Professor Tracy Kivell from the University’s School of Anthropology and Conservation (SAC) has been recognised along with 14 other grantees to celebrate the European Research Council (ERC)’s milestone of funding 10,000 grantees.
In 2013, Professor Kivell was awarded an ERC starting grant to carry out a research project titled ‘GRASP – Evolution of the human hand: Grasping trees and tools’. This research unearthed the secrets of human evolution through the analysis of 2-million-year-old fossilised hands.
The ERC grant allowed Professor Kivell to further her research interests from primate locomotion and biomechanics into the study of internal bone structure. The depth and breadth of the research enabled Professor Kivell’s project team to demonstrate that some fossil human species still used their hands for climbing, while at the same time being capable of complex tool use. Dr Christopher Dunmore, who completed his PhD with Professor Kivell and Professor Matthew Skinner (a collaborator on her grant) at Kent, played a critical role in the research.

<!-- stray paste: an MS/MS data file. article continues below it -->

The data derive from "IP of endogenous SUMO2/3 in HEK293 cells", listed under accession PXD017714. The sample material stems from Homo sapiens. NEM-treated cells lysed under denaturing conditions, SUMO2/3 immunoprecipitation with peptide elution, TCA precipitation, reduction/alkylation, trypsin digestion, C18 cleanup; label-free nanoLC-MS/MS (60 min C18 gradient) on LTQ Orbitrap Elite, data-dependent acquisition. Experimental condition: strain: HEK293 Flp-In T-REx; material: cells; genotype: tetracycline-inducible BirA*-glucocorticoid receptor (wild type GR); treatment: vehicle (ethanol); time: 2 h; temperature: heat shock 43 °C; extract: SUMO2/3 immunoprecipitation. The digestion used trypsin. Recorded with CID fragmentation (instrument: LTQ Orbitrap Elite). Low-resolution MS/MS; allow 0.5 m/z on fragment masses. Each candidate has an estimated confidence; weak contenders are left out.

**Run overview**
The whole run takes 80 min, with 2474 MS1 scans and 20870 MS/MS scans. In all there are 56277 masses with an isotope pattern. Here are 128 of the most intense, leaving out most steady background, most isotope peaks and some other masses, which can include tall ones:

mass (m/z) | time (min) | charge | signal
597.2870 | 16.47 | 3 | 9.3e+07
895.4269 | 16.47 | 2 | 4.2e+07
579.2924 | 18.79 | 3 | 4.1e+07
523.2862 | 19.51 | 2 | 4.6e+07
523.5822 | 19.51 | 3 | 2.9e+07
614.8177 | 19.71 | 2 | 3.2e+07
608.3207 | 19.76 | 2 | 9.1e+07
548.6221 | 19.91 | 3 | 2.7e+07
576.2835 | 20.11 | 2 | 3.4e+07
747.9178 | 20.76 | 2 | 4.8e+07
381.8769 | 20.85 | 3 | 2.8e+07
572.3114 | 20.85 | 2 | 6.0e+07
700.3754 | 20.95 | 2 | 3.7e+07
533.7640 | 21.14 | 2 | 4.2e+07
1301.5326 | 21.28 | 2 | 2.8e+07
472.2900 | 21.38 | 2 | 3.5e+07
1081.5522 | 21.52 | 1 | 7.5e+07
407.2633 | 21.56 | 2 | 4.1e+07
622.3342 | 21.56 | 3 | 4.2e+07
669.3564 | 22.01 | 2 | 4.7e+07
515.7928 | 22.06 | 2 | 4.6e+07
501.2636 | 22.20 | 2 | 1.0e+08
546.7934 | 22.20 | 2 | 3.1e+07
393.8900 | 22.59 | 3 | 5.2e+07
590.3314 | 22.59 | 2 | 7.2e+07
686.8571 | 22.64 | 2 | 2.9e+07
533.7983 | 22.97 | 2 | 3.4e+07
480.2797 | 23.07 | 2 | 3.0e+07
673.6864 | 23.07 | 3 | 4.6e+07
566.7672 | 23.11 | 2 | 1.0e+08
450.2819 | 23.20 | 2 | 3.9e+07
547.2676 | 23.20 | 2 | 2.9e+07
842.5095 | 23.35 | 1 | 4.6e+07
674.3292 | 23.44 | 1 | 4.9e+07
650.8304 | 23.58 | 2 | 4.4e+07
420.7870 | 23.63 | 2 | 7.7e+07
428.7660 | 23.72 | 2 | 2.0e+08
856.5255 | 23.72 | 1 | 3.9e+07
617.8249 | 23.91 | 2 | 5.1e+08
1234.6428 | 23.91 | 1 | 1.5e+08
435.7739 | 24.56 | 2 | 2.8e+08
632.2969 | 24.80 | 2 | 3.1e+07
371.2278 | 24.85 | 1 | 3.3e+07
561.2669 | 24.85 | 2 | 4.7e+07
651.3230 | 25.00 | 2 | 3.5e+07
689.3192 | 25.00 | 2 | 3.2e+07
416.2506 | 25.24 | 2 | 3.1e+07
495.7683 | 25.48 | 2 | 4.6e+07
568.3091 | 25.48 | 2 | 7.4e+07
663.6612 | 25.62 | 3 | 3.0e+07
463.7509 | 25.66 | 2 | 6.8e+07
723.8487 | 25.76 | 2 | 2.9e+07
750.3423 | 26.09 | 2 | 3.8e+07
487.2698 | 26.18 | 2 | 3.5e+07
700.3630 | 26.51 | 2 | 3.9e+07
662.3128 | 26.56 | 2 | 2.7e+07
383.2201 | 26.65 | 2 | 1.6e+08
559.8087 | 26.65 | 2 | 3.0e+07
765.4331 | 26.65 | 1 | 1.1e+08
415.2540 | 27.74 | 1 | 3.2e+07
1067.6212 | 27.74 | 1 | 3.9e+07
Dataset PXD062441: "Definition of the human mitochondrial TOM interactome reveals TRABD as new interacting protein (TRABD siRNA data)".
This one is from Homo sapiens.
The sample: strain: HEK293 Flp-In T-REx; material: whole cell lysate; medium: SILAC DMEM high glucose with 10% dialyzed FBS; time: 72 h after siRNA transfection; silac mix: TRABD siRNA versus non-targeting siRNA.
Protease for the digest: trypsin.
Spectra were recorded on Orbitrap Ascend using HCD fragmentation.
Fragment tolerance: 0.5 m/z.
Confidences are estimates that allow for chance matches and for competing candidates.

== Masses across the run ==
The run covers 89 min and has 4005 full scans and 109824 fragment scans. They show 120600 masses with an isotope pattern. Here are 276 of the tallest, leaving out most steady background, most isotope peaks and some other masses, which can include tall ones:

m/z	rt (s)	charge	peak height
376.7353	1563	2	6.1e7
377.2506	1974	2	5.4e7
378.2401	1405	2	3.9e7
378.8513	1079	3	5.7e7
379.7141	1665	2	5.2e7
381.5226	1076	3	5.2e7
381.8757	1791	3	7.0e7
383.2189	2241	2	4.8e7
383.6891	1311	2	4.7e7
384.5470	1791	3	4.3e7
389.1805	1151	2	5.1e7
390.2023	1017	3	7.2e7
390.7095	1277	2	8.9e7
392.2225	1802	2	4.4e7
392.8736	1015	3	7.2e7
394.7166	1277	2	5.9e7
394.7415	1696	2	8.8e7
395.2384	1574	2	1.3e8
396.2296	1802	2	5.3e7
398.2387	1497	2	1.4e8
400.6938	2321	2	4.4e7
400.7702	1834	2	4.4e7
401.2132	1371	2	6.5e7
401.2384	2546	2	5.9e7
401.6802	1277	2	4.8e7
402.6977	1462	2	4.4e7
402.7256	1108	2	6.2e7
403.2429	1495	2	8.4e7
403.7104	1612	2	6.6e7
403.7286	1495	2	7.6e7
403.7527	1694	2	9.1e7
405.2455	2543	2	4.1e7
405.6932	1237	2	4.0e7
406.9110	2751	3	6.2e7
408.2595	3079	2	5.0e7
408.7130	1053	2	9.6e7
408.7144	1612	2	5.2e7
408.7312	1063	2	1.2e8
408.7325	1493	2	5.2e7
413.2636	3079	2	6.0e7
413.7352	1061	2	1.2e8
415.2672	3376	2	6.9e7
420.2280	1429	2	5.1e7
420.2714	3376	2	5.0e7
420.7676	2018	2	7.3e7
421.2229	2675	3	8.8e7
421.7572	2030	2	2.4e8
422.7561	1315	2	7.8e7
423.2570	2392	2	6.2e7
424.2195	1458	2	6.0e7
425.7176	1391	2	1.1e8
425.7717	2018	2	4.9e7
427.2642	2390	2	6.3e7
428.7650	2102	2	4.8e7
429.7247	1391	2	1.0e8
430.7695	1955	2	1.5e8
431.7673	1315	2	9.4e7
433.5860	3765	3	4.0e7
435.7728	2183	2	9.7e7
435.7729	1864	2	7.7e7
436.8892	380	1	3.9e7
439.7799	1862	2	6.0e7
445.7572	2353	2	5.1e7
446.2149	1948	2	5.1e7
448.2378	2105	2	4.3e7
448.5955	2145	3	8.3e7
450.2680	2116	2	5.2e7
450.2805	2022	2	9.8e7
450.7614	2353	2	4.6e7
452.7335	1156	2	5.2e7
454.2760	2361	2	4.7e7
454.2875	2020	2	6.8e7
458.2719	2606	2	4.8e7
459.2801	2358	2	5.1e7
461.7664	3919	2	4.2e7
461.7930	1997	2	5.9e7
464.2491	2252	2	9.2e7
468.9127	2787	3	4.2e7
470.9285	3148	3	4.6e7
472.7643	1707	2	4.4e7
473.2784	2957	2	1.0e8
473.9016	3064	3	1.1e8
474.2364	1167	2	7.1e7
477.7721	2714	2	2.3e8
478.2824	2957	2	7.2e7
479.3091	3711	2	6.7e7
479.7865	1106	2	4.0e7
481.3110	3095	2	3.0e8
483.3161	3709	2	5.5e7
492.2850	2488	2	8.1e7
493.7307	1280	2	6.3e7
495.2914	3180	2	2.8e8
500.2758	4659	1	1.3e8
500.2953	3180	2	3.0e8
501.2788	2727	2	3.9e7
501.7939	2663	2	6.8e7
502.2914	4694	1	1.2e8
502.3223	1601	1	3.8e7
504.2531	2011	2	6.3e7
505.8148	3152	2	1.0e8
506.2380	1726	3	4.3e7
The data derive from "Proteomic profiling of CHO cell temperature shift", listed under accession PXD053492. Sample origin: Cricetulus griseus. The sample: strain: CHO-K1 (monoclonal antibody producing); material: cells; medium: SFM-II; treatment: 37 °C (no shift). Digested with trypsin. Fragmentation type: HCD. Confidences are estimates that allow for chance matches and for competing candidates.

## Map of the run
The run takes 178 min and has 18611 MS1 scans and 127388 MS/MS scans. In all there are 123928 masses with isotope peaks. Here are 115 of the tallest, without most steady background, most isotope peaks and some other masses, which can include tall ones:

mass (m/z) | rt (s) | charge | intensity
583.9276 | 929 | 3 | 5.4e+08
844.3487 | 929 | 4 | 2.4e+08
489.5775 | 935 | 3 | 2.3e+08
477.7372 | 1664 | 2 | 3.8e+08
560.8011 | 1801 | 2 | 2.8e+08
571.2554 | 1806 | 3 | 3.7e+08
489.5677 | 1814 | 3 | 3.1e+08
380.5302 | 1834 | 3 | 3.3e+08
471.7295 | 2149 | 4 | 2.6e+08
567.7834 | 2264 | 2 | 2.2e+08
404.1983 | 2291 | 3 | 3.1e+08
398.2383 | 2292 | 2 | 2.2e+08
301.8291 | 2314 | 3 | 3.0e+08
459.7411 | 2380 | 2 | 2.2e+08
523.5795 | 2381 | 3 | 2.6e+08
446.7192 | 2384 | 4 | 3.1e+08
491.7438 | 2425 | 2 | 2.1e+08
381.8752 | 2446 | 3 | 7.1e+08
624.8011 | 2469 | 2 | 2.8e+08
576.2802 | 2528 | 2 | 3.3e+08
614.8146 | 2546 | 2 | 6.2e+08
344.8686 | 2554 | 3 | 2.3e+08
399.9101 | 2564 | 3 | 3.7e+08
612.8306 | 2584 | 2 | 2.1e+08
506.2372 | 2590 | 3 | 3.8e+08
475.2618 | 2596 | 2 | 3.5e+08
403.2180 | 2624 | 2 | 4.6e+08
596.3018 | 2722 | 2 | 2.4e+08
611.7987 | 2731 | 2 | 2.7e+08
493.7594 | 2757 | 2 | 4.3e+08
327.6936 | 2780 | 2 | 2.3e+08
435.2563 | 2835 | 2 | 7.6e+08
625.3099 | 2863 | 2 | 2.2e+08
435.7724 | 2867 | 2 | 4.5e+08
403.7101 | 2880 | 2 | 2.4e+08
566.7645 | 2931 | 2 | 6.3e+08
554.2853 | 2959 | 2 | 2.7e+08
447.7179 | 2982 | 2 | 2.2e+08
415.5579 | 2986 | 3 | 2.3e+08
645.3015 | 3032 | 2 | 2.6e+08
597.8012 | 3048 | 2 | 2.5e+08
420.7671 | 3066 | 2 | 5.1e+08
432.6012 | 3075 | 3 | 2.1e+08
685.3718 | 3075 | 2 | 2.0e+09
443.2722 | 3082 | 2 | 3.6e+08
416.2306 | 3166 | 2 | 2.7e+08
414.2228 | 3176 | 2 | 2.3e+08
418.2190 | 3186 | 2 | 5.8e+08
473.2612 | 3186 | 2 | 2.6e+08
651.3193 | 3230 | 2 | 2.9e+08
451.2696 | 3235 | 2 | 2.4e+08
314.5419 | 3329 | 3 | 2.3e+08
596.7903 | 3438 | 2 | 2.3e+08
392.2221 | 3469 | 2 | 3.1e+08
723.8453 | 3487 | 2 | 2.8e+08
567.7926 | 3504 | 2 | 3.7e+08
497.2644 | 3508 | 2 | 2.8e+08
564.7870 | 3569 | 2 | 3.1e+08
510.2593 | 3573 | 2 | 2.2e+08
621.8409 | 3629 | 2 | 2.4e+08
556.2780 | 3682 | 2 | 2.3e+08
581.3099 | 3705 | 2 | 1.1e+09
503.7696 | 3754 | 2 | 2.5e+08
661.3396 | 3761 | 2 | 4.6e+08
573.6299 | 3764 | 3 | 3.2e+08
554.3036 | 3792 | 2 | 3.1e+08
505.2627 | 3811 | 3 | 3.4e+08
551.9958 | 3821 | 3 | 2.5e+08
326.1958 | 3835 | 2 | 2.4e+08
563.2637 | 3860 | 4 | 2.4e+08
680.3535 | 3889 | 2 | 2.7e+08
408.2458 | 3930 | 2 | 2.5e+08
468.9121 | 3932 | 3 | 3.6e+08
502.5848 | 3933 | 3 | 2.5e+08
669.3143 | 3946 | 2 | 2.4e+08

Professor Kivell’s research project has been highlighted in the ERC’s success campaign ‘How the ERC transformed science’, showcasing how its grantees are making a real impact on people’s lives.
Professor Kivell said: ‘This grant enabled me to take a really multidisciplinary approach to reconstructing behaviour from the past. The new fossils revealed combinations of anatomy that could never have been predicted from just looking at humans or apes. The key was being able to interpret behaviour from fossils in a more comparative and robust way.’
Currently a collaborator on an ERC Consolidator Grant awarded in 2018, Professor Kivell continues her research into internal bone structure. ‘I am really interested to focus in the future on how high impact behaviours, like running or climbing, are reflected in bone, to assess the adaptability of bone structure’, adds Professor Kivell.